Big Big Train has stated that this album marks the end of a cycle of recordings that focused on the English landscape. They will now be moving in a different direction, which is exciting. It will be interesting to see where they go from here, but the fans have certainly not been left wanting. The last few years have seen some very entertaining music from the band. Arriving so quickly after Grimspound, The Second Brightest Star is an unexpected and pleasant surprise. A must-have for any fan and also a good introduction for the dwindling number of prog aficionados who are unfamiliar with this talented group of musicians.
Bryan Morey's Review
Back when I wrote my review of Grimspound, I was under the impression (based upon things band members had said) that Grimspound would be the last Big Big Train album in the cycle that began with 2009's The Underfall Yard. Just a couple weeks after I wrote that, the band released a surprise album, The Second Brightest Star. Seeing as this is one of my favorite bands, I was very excited.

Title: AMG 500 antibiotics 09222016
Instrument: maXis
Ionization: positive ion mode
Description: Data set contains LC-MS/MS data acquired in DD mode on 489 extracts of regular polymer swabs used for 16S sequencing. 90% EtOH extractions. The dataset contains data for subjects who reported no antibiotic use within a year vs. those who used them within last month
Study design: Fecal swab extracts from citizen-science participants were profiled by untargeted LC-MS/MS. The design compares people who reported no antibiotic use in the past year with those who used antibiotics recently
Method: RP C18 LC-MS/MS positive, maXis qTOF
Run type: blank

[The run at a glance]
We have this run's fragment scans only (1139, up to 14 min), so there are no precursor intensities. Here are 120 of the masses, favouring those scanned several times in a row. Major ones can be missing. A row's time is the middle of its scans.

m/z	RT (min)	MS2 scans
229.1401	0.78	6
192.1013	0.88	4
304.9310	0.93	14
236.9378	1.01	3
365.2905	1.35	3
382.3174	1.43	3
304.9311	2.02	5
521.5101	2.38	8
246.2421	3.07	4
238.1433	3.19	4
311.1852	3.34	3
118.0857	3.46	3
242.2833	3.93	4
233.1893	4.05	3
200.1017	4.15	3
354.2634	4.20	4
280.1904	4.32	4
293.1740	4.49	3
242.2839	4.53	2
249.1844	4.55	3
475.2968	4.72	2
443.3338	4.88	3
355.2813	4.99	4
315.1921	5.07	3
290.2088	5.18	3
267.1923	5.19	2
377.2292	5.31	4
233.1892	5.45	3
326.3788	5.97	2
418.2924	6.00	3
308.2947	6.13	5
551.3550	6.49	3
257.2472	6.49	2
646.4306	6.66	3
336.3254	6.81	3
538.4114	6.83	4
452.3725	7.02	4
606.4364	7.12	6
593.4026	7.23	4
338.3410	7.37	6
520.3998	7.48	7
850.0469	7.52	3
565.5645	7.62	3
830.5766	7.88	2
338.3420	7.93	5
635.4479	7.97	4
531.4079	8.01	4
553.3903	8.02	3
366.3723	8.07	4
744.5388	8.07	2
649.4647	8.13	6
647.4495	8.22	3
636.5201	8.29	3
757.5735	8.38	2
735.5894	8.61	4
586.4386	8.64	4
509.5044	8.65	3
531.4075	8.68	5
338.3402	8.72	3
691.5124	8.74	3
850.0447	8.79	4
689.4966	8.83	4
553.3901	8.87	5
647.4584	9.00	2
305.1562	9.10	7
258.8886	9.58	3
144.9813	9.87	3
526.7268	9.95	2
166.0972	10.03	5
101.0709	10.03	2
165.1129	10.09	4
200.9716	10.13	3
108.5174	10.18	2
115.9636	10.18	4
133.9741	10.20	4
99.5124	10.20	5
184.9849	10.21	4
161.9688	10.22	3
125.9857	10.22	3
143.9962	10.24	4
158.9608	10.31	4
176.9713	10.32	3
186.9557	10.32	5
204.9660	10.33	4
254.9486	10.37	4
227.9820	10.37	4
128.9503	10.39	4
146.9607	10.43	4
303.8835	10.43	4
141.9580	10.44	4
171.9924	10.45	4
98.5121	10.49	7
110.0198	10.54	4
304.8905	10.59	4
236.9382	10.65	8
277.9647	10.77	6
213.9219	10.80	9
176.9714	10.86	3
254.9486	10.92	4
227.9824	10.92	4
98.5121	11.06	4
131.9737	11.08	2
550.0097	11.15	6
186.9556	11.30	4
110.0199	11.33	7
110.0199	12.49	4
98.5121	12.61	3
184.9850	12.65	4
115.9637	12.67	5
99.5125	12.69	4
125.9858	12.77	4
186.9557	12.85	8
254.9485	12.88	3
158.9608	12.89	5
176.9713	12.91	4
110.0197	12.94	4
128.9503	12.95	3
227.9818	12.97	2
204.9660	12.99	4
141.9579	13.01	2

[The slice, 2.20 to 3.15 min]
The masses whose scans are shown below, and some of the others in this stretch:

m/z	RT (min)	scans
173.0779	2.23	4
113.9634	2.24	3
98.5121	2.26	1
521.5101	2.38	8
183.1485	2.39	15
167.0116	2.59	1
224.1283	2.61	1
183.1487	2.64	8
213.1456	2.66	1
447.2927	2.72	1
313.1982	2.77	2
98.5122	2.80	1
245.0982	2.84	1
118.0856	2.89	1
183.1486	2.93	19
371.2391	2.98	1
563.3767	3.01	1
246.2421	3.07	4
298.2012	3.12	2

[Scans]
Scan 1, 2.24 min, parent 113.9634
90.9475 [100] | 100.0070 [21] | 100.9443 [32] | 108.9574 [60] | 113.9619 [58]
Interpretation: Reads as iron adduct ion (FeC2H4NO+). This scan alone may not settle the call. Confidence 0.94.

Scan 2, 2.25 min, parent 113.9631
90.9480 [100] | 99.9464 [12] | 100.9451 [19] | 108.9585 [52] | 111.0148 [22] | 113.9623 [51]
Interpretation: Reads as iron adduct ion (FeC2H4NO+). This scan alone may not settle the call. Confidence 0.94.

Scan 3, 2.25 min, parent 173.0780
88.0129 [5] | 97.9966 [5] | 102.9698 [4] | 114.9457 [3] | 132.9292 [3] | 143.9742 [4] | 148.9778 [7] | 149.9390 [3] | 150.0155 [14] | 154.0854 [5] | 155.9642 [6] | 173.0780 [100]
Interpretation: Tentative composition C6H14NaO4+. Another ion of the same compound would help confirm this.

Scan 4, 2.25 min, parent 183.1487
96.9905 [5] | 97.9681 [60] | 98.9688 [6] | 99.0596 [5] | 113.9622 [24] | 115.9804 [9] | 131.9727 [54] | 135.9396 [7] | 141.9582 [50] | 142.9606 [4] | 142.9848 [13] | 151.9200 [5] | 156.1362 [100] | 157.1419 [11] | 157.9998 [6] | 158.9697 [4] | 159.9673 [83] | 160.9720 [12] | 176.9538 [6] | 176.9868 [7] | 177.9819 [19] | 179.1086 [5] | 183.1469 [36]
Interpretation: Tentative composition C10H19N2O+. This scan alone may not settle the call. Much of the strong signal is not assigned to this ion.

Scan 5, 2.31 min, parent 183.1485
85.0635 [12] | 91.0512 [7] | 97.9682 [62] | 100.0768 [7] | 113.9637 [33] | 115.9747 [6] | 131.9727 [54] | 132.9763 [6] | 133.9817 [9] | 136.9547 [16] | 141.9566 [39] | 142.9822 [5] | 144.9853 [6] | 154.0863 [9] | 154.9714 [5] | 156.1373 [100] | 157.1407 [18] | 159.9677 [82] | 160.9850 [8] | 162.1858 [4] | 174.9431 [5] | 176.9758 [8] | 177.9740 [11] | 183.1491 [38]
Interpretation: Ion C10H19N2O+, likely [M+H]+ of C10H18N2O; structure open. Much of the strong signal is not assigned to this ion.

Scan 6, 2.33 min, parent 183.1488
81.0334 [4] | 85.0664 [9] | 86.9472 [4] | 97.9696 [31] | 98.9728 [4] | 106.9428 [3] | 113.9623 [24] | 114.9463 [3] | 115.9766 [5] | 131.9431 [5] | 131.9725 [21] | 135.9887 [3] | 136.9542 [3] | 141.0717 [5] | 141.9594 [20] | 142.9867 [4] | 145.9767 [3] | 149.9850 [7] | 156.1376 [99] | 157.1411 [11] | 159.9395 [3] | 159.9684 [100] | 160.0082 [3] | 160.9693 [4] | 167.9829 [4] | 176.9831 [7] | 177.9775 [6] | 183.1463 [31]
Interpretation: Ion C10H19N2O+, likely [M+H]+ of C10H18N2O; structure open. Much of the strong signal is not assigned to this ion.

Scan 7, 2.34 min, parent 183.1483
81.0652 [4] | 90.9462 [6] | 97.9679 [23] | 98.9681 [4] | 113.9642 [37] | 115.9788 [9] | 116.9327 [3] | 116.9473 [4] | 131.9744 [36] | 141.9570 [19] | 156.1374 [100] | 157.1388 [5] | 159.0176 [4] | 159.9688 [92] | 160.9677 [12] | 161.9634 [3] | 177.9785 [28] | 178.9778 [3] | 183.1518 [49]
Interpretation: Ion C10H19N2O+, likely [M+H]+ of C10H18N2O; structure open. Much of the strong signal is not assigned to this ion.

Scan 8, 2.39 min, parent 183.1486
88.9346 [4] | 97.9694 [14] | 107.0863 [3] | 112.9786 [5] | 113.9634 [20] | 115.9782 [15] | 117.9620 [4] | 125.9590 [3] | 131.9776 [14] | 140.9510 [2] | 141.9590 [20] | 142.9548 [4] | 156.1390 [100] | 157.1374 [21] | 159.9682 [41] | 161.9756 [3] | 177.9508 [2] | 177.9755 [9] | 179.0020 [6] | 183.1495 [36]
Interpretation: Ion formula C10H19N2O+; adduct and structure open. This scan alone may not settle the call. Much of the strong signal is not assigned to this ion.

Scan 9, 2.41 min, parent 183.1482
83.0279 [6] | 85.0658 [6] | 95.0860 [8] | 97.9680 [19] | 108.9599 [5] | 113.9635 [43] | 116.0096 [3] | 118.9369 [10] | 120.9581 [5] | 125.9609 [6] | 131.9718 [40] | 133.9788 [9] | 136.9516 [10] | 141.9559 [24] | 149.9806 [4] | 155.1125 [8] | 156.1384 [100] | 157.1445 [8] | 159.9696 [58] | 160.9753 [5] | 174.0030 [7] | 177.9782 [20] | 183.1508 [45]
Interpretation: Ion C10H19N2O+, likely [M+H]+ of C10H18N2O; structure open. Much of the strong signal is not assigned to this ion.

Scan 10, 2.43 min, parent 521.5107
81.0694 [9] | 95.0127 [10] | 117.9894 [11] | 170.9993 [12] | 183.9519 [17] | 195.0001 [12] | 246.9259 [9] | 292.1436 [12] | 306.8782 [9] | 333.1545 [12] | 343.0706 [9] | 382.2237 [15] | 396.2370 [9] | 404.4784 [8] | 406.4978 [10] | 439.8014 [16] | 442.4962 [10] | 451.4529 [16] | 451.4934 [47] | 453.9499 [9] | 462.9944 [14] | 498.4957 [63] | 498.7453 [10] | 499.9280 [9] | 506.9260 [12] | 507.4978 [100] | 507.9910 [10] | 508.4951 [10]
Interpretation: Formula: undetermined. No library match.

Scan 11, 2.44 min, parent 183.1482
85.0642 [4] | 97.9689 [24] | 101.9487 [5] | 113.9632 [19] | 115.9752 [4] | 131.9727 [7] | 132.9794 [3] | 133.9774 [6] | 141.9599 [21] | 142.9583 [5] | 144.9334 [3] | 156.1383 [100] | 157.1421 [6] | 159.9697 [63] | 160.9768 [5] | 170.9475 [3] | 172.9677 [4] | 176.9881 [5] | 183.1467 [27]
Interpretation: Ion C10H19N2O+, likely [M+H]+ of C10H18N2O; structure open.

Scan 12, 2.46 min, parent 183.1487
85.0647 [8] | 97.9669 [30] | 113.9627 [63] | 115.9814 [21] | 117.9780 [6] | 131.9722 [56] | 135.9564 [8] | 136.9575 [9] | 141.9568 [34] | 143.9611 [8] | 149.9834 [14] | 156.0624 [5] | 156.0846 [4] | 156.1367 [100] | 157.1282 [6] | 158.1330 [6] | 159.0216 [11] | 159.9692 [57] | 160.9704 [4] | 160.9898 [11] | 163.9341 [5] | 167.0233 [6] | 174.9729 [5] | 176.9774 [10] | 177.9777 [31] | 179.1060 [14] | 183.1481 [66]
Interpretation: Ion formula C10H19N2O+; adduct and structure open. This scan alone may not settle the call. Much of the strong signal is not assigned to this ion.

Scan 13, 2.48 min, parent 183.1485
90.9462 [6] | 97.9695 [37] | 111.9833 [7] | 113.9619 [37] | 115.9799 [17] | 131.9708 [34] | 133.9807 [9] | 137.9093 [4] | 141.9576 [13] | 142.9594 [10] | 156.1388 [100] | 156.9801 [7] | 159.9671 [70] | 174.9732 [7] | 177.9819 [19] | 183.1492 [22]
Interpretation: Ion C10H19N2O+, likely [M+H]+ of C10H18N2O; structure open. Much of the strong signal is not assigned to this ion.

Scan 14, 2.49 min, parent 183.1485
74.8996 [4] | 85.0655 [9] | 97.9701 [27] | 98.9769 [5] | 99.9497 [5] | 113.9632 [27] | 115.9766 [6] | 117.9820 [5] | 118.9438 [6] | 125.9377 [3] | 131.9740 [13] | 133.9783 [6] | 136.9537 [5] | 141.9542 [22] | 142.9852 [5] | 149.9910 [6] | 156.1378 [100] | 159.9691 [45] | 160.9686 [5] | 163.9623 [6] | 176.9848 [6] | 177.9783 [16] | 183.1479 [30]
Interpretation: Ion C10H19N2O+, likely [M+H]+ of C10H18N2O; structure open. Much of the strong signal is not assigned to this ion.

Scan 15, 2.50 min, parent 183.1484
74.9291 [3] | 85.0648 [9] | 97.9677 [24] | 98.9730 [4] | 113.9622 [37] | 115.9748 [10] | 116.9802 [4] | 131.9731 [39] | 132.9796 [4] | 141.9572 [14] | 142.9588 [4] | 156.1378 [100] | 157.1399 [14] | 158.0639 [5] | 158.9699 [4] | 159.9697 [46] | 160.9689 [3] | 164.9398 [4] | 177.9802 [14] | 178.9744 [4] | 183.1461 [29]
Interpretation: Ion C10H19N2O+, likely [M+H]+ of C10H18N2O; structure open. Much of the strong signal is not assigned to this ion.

An interesting thing about this particular release is the band waited a month to release it on digital formats, giving folks a month to purchase the album on CD or vinyl. Seeing as the album sold pretty well for that first month, maybe that is something the band should try again in the future. Regardless, the band should be commended for managing to keep such a big secret, especially in this day and age. It simply added to the excitement for fans when we heard a new album would be released two days before its actual release on the summer solstice.

Enough blathering. The album itself is more BBT brilliance. From the soulfull guitar solo on the title track to the gentle storytelling of The Passing Widow, this album is pure Big Big Train. Indeed, those two songs are the ones that immediately stuck in my head. Haymaking is a upbeat instrumental piece whose only fault is its brevity. Written by Rachel Hall, it features a healthy dose of violin and is a fantistic mix of folk music and bluegrass. Overall, the album features the horns made memorable on The Underfall Yard, as well as plenty of great guitars, keyboards, bass, drums, and vocals. It seems like there is an increase in clean piano on this record, which gives a lighter sound to it. This time around, David Longdon handles all of the vocal duties. With a voice as good as his, that is certainly not a complaint.

This album finds the aforementioned Rachel Hall included much more in the writing process. She wrote the words and music for both Haymaking (instrumental) and for The Passing Widow. Both these pieces are a breath of fresh air for a band that is already far from stale. Hall brings a lot to the table, and it is great to see her increased involvement.